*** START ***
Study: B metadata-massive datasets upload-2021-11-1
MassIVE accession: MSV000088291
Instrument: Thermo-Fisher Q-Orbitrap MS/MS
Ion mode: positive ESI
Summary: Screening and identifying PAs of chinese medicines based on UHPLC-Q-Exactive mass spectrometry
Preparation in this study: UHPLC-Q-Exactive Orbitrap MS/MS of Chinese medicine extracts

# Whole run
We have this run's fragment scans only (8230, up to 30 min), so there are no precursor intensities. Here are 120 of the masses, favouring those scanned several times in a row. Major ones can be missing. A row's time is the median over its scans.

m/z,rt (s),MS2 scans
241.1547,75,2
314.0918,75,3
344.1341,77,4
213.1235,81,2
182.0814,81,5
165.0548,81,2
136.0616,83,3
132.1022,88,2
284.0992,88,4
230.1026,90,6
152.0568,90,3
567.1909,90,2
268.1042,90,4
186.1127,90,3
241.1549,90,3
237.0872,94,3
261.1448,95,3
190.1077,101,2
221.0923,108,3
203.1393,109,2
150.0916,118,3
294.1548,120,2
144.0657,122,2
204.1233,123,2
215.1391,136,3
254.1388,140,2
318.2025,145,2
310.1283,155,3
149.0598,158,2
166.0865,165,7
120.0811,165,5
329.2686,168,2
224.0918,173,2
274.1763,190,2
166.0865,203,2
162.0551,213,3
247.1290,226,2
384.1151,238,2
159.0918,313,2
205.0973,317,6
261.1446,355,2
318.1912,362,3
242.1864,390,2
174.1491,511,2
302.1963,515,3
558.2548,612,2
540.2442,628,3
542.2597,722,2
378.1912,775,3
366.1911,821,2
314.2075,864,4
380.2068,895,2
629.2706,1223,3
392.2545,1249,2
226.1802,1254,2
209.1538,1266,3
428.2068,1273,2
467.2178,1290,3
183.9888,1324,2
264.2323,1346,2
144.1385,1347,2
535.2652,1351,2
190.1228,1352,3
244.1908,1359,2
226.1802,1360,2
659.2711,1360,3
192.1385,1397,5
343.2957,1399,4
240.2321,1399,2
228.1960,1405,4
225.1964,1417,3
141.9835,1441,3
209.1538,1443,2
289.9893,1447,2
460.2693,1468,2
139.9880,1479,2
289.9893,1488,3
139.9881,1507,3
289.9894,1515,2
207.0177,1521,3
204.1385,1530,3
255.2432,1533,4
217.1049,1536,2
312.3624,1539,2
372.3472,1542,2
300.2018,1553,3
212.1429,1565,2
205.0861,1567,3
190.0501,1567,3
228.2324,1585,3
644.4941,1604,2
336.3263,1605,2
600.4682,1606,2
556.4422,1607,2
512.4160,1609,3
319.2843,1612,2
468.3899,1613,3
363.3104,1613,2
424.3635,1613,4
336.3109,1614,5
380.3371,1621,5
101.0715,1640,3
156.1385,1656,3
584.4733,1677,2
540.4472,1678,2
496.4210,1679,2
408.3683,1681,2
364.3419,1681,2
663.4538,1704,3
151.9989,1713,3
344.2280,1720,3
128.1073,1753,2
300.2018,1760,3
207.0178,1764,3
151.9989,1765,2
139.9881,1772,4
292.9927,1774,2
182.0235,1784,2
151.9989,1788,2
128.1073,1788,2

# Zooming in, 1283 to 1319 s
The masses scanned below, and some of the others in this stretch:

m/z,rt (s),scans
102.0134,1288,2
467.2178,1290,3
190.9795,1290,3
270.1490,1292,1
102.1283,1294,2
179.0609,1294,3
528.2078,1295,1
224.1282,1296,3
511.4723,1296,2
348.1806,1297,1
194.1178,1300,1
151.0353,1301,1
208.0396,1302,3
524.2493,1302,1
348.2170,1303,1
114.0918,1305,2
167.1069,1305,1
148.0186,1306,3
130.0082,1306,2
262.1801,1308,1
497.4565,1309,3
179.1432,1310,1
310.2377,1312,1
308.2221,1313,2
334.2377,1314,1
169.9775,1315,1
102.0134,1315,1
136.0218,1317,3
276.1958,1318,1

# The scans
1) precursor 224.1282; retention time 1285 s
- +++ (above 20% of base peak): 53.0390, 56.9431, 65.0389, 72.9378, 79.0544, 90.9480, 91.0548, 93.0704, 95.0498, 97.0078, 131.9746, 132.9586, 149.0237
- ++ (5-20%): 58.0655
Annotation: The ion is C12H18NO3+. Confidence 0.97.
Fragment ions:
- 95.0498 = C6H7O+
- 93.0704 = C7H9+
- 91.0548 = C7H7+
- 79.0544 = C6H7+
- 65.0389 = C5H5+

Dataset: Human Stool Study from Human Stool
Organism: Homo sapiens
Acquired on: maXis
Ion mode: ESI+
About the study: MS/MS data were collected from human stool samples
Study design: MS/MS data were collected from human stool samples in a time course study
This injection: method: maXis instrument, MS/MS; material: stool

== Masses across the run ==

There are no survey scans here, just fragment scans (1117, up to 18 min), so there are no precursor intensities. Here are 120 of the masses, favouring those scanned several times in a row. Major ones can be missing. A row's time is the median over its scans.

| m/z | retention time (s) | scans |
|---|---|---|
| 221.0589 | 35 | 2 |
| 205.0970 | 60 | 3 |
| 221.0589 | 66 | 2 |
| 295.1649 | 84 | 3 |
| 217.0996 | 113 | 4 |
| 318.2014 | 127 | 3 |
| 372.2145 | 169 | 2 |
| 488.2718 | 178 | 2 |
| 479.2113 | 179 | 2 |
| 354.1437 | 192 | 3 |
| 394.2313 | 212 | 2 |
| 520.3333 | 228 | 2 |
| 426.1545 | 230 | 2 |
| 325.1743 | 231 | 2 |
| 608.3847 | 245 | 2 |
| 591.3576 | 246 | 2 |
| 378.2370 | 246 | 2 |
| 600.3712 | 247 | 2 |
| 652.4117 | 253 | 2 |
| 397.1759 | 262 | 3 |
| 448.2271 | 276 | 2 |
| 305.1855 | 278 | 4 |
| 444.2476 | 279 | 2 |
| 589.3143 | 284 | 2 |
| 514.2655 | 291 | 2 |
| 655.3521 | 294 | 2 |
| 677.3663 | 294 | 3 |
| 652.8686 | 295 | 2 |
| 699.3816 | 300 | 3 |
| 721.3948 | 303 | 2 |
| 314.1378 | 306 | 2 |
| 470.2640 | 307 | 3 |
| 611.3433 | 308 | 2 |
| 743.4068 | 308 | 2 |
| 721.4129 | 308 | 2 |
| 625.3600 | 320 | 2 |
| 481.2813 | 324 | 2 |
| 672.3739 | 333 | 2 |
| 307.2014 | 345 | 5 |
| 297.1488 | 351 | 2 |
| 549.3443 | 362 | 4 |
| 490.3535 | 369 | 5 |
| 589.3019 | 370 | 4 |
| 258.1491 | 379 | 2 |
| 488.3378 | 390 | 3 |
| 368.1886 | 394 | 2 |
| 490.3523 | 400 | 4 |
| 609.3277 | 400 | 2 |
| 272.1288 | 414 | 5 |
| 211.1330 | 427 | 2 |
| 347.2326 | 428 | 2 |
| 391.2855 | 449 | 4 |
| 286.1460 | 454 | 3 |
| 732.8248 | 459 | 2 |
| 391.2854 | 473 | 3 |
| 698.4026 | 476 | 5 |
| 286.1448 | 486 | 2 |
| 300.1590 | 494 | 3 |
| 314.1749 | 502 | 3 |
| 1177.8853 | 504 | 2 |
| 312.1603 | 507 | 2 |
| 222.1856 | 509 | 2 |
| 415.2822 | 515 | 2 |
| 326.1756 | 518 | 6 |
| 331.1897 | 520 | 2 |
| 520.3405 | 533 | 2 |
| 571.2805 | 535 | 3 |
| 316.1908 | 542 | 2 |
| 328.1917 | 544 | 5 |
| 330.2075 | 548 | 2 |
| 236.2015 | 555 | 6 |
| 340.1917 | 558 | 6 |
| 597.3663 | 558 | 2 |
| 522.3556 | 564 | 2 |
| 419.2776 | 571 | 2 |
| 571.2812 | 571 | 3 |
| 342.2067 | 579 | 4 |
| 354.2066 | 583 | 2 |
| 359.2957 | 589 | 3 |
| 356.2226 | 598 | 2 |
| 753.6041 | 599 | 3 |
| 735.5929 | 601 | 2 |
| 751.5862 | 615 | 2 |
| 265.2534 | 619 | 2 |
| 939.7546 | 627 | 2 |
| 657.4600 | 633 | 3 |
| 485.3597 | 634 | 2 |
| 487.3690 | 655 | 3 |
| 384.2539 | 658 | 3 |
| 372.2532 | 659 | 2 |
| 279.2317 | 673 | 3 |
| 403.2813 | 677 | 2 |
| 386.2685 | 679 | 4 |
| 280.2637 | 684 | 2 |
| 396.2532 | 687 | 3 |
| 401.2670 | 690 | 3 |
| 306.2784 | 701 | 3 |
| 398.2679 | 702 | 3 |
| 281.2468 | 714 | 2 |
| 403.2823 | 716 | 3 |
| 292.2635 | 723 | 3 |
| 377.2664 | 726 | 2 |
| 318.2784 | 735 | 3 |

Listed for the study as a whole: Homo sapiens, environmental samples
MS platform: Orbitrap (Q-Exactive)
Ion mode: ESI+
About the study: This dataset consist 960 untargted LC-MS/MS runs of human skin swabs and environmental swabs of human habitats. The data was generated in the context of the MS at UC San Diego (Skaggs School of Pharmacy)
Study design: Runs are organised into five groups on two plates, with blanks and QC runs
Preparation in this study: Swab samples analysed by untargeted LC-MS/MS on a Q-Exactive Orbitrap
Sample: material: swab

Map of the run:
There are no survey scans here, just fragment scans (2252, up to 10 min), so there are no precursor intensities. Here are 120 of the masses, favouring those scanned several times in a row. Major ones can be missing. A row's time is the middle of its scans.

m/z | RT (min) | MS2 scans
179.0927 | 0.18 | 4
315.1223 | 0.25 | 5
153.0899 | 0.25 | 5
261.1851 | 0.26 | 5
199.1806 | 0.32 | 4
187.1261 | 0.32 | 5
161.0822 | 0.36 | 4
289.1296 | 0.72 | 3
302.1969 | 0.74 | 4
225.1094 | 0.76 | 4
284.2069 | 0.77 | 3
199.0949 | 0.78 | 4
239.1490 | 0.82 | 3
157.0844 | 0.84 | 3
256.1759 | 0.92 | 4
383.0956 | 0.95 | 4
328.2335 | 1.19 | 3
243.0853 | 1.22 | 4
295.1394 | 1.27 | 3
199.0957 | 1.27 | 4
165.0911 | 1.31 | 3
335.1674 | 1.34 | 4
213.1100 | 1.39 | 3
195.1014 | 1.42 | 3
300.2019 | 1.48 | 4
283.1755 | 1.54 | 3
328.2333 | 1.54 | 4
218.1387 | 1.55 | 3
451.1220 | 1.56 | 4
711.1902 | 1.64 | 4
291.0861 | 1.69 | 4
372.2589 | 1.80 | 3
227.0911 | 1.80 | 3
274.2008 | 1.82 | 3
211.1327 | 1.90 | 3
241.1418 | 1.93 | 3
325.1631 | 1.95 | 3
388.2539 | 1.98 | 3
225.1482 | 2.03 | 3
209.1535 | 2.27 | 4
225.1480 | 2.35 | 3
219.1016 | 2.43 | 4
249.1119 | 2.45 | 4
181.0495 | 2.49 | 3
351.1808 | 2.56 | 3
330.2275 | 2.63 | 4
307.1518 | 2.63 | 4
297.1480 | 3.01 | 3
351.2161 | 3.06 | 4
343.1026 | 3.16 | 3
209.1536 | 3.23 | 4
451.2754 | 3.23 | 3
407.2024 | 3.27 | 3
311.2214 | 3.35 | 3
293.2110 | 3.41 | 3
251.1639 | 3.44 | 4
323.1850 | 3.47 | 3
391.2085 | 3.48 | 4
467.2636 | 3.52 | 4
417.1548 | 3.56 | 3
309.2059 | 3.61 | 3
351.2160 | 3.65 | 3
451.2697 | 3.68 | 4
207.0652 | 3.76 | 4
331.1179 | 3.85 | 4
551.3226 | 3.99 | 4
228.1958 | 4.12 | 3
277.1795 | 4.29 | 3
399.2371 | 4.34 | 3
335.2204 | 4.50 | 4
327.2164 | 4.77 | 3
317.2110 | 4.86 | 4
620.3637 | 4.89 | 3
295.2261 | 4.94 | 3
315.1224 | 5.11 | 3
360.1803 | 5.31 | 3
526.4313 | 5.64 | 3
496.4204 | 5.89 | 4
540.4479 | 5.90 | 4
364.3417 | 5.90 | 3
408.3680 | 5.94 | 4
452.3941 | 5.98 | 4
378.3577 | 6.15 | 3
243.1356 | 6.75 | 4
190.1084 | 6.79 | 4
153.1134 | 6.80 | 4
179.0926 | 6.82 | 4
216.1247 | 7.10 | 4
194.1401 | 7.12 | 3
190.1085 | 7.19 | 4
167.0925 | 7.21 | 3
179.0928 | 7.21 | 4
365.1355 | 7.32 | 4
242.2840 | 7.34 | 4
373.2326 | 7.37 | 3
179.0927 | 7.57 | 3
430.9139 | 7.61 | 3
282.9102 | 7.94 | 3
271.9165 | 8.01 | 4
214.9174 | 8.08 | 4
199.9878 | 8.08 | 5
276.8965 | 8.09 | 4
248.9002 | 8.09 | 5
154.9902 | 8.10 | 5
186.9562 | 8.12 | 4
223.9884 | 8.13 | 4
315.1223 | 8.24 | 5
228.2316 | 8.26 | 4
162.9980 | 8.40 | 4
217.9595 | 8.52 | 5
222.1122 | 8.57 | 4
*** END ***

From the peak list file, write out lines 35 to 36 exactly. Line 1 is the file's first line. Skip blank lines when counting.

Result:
254.1388,140,2
318.2025,145,2